This is in response to “A school’s purpose” [Viewpoints, Aug. 23]

Dear OPRF High School:

Courageous conversations are uncomfortable to have. Will you have this one? A 26-year veteran OPRF AP Art History teacher just retired in June. Last week that same teacher felt the need to inform our community that the culture and climate inside the building is stifling for many. He used the word “fear” to describe the feeling of openly sharing one’s thoughts. This teacher could have quietly walked away and enjoyed his retirement and the relationships he built pursuing his life’s work. Instead, he felt compelled to speak up for the benefit of our students, surely risking some friendships. He describes the current OPRF culture this way:

“Teachers, students, and staff are expected to take sides about what to do. Although many choose to openly state their thoughts, many others choose not to for fear of being labeled or ostracized. What happens? Voices go silent, a troubling irony considering that, of all our public institutions, schools should be a go-to location in which the open exchange of ideas is both guaranteed and freely practiced.”

Those who follow OPRF know that the board and administration are very much aligned. Yet we now know that at least one teacher has a different viewpoint. Are there more who feel there is an unhealthy culture emerging, a culture that unfortunately does not value open and independent thought? Where can teachers go to express their concerns? Not to the board. Not to the administration. Are teachers allowed to speak to reporters?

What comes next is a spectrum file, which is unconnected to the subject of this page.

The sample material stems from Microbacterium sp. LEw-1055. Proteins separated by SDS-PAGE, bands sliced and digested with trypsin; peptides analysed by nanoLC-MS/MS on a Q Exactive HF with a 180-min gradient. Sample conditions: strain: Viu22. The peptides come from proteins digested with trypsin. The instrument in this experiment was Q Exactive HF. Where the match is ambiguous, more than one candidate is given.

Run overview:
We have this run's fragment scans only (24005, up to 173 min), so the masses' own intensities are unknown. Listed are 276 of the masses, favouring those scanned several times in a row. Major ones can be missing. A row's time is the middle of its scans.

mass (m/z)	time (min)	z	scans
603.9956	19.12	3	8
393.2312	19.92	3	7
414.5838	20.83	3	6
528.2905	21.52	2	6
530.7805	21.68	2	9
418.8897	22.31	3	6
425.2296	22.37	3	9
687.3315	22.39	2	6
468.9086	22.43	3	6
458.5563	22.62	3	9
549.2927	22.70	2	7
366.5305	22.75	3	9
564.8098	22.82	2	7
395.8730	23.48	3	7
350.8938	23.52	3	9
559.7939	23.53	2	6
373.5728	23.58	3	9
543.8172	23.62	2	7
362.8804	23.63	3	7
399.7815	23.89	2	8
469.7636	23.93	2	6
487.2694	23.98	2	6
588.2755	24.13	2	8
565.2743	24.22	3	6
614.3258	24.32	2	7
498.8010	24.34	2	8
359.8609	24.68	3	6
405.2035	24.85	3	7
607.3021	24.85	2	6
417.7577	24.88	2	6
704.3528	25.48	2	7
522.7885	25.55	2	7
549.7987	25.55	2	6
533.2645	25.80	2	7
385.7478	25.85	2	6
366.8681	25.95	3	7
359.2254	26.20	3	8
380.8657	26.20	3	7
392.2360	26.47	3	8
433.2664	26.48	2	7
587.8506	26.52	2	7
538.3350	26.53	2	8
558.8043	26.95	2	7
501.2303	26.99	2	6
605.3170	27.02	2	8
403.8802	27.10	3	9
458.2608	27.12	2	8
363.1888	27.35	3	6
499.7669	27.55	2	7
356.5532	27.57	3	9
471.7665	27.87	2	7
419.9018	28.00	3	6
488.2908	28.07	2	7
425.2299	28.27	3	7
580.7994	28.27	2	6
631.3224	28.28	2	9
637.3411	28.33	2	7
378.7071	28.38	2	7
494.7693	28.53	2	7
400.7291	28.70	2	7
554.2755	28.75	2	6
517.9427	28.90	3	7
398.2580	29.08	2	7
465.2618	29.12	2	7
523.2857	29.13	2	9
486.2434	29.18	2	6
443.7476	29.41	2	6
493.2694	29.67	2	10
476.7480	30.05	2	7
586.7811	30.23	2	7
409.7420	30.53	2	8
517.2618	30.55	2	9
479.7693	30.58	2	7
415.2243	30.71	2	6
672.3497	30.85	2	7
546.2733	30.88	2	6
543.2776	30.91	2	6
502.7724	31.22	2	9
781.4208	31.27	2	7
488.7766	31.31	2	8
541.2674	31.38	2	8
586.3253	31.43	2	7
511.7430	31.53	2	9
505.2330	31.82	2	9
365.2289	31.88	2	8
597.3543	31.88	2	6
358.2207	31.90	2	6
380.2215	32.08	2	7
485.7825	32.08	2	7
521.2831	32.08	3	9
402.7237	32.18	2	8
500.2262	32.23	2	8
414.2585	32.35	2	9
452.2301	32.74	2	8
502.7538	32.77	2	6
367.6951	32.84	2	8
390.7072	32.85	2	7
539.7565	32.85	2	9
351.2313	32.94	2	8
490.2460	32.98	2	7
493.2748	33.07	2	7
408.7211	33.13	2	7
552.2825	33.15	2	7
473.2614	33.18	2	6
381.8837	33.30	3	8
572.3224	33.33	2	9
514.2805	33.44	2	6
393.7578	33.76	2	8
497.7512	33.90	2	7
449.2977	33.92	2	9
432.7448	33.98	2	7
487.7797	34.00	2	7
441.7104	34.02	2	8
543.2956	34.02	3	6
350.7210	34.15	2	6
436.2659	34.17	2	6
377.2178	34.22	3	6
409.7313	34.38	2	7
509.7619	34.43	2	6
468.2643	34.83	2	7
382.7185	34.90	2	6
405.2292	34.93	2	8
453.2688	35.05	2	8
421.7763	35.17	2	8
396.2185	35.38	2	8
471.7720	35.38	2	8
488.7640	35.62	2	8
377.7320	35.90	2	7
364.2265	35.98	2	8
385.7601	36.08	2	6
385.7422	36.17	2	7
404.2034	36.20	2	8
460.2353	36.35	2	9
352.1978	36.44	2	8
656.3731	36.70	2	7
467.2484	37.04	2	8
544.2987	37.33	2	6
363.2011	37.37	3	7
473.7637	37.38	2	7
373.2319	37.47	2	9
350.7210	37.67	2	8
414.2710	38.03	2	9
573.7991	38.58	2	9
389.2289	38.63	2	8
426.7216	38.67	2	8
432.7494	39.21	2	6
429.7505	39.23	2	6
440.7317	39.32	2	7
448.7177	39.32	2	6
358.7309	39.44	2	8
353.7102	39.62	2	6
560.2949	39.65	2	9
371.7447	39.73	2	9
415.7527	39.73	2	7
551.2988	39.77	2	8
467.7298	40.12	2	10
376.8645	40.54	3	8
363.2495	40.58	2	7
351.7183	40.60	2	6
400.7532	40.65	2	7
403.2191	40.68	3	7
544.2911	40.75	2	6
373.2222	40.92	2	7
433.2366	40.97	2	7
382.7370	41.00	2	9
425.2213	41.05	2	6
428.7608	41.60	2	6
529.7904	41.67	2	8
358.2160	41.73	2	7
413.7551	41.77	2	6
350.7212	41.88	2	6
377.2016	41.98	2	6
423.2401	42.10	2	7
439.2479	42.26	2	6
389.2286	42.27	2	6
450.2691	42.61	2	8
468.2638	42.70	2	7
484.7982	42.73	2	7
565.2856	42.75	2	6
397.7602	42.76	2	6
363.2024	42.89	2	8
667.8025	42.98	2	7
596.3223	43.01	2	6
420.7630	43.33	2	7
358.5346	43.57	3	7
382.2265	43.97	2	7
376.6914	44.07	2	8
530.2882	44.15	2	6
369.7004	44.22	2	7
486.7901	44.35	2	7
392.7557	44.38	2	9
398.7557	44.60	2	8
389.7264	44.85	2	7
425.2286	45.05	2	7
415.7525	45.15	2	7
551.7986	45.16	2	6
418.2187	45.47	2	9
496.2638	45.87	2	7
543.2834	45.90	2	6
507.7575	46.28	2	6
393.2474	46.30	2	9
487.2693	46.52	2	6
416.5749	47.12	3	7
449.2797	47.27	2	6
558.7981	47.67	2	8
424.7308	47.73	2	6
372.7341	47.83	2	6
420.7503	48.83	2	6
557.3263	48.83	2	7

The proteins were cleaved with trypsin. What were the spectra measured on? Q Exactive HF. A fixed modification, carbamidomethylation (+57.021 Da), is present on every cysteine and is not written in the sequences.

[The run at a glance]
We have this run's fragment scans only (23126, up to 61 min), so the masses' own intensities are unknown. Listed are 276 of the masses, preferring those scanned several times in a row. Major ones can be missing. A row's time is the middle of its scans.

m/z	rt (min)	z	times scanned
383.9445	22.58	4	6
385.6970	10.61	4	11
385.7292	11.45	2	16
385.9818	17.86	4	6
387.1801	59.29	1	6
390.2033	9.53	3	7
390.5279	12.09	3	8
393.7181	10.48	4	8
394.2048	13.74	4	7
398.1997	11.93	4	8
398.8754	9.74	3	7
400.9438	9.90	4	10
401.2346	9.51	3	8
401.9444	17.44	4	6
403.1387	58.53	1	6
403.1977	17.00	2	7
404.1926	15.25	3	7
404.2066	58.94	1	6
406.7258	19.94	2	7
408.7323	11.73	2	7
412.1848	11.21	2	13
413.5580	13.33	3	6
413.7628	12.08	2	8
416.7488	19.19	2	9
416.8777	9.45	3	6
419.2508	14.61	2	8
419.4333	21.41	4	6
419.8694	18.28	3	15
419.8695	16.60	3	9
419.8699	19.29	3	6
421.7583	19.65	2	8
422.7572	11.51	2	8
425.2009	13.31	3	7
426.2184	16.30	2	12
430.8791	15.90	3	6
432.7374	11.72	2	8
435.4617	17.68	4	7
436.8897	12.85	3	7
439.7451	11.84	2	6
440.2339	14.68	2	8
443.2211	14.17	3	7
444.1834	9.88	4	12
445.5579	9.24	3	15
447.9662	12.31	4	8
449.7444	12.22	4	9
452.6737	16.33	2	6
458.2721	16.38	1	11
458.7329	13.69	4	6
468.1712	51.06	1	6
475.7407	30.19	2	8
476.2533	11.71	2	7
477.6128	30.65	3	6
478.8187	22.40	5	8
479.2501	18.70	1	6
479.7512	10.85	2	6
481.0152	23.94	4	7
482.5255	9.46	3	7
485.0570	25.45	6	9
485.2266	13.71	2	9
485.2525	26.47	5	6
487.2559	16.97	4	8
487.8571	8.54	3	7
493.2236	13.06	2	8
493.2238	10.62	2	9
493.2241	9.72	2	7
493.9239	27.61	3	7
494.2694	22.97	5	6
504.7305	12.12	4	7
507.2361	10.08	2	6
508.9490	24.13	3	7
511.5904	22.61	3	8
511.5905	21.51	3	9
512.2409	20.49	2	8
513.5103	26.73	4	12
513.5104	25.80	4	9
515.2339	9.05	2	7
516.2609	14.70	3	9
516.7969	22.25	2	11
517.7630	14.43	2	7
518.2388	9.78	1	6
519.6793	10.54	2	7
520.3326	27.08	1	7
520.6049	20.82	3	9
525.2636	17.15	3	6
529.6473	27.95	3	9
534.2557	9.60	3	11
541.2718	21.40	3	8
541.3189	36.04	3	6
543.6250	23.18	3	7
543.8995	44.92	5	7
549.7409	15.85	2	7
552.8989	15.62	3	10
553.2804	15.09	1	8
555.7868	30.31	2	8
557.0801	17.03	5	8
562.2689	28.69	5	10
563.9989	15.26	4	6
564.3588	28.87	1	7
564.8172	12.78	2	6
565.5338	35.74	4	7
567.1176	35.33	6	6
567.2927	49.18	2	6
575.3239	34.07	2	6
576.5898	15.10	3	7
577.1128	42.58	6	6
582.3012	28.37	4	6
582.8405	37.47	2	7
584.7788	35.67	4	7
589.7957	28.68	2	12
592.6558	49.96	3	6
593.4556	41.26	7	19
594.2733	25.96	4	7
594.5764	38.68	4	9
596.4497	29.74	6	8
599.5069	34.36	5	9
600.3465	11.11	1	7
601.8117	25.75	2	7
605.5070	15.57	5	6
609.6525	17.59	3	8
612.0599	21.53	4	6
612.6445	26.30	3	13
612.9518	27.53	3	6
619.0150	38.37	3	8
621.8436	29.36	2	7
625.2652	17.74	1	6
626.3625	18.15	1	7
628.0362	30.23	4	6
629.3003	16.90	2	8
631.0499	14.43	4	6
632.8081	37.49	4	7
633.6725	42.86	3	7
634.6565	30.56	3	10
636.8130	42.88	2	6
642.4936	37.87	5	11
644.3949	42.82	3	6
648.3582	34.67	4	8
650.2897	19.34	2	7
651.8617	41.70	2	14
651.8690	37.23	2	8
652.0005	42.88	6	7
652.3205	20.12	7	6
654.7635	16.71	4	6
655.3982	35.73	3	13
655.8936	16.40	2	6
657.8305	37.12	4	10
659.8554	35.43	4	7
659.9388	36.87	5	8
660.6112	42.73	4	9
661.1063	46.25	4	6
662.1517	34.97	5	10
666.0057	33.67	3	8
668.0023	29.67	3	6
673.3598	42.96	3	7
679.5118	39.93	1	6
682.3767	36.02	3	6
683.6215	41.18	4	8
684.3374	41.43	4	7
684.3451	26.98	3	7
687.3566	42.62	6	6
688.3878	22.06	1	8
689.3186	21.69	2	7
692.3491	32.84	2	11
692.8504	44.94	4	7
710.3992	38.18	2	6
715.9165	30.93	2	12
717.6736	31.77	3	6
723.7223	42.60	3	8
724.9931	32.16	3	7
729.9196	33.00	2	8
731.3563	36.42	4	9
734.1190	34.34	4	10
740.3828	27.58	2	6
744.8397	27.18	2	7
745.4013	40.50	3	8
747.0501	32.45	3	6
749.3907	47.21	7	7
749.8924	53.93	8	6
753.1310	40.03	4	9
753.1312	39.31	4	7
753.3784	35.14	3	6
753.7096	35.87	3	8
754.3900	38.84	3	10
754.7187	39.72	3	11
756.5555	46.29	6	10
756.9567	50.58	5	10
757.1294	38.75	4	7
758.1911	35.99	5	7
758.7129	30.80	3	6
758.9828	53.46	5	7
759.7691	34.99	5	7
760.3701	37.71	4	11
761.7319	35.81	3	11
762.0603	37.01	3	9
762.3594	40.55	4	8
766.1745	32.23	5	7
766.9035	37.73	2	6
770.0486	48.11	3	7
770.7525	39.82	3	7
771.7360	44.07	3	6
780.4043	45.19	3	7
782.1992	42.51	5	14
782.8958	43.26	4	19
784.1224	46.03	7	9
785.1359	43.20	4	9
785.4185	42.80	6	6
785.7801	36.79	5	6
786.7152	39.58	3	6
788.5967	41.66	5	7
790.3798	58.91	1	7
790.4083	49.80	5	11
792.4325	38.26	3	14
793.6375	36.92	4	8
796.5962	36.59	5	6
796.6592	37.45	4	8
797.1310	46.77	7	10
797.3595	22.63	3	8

One must wonder why a 26-year veteran teacher did not feel comfortable sharing this prior to retirement. Was it fear of being “labeled or ostracized”? Or was he concerned about diminished career opportunities? Do current practices and policies, implicitly or explicitly, restrict teachers from speaking up? This teacher would not have written such a thoughtful article, inclusive of ideas on how to help, if he did not care about our student and community. We should all thank him.

A few questions and ideas for our high school board and the community to consider:

•      Will OPRF support a PTO where Parents and Teachers partner together, uninhibited by administrative or board member influence?

•      Will the OPRF Board publicly discuss this teacher’s opinion piece regarding the emerging culture of “fear of being labeled or ostracized”?

•      Will OPRF trust current teachers enough to allow them to even talk with local reporters?

•      Will the board encourage the Culture Climate and Behavior Committee to engage with current or former teachers to learn more? Teachers are supposed to be on this committee by statute.

OPRF High School is a wonderfully unique and special school. However, it will only remain so if thoughts and ideas can freely be expressed, challenged, and discussed, even when unpopular.

So, OPRF, will you have this courageous conversation?

I am not holding my breath.

Go Huskies.

Ross Lissuzzo is an Oak Park native and current River Forest resident.    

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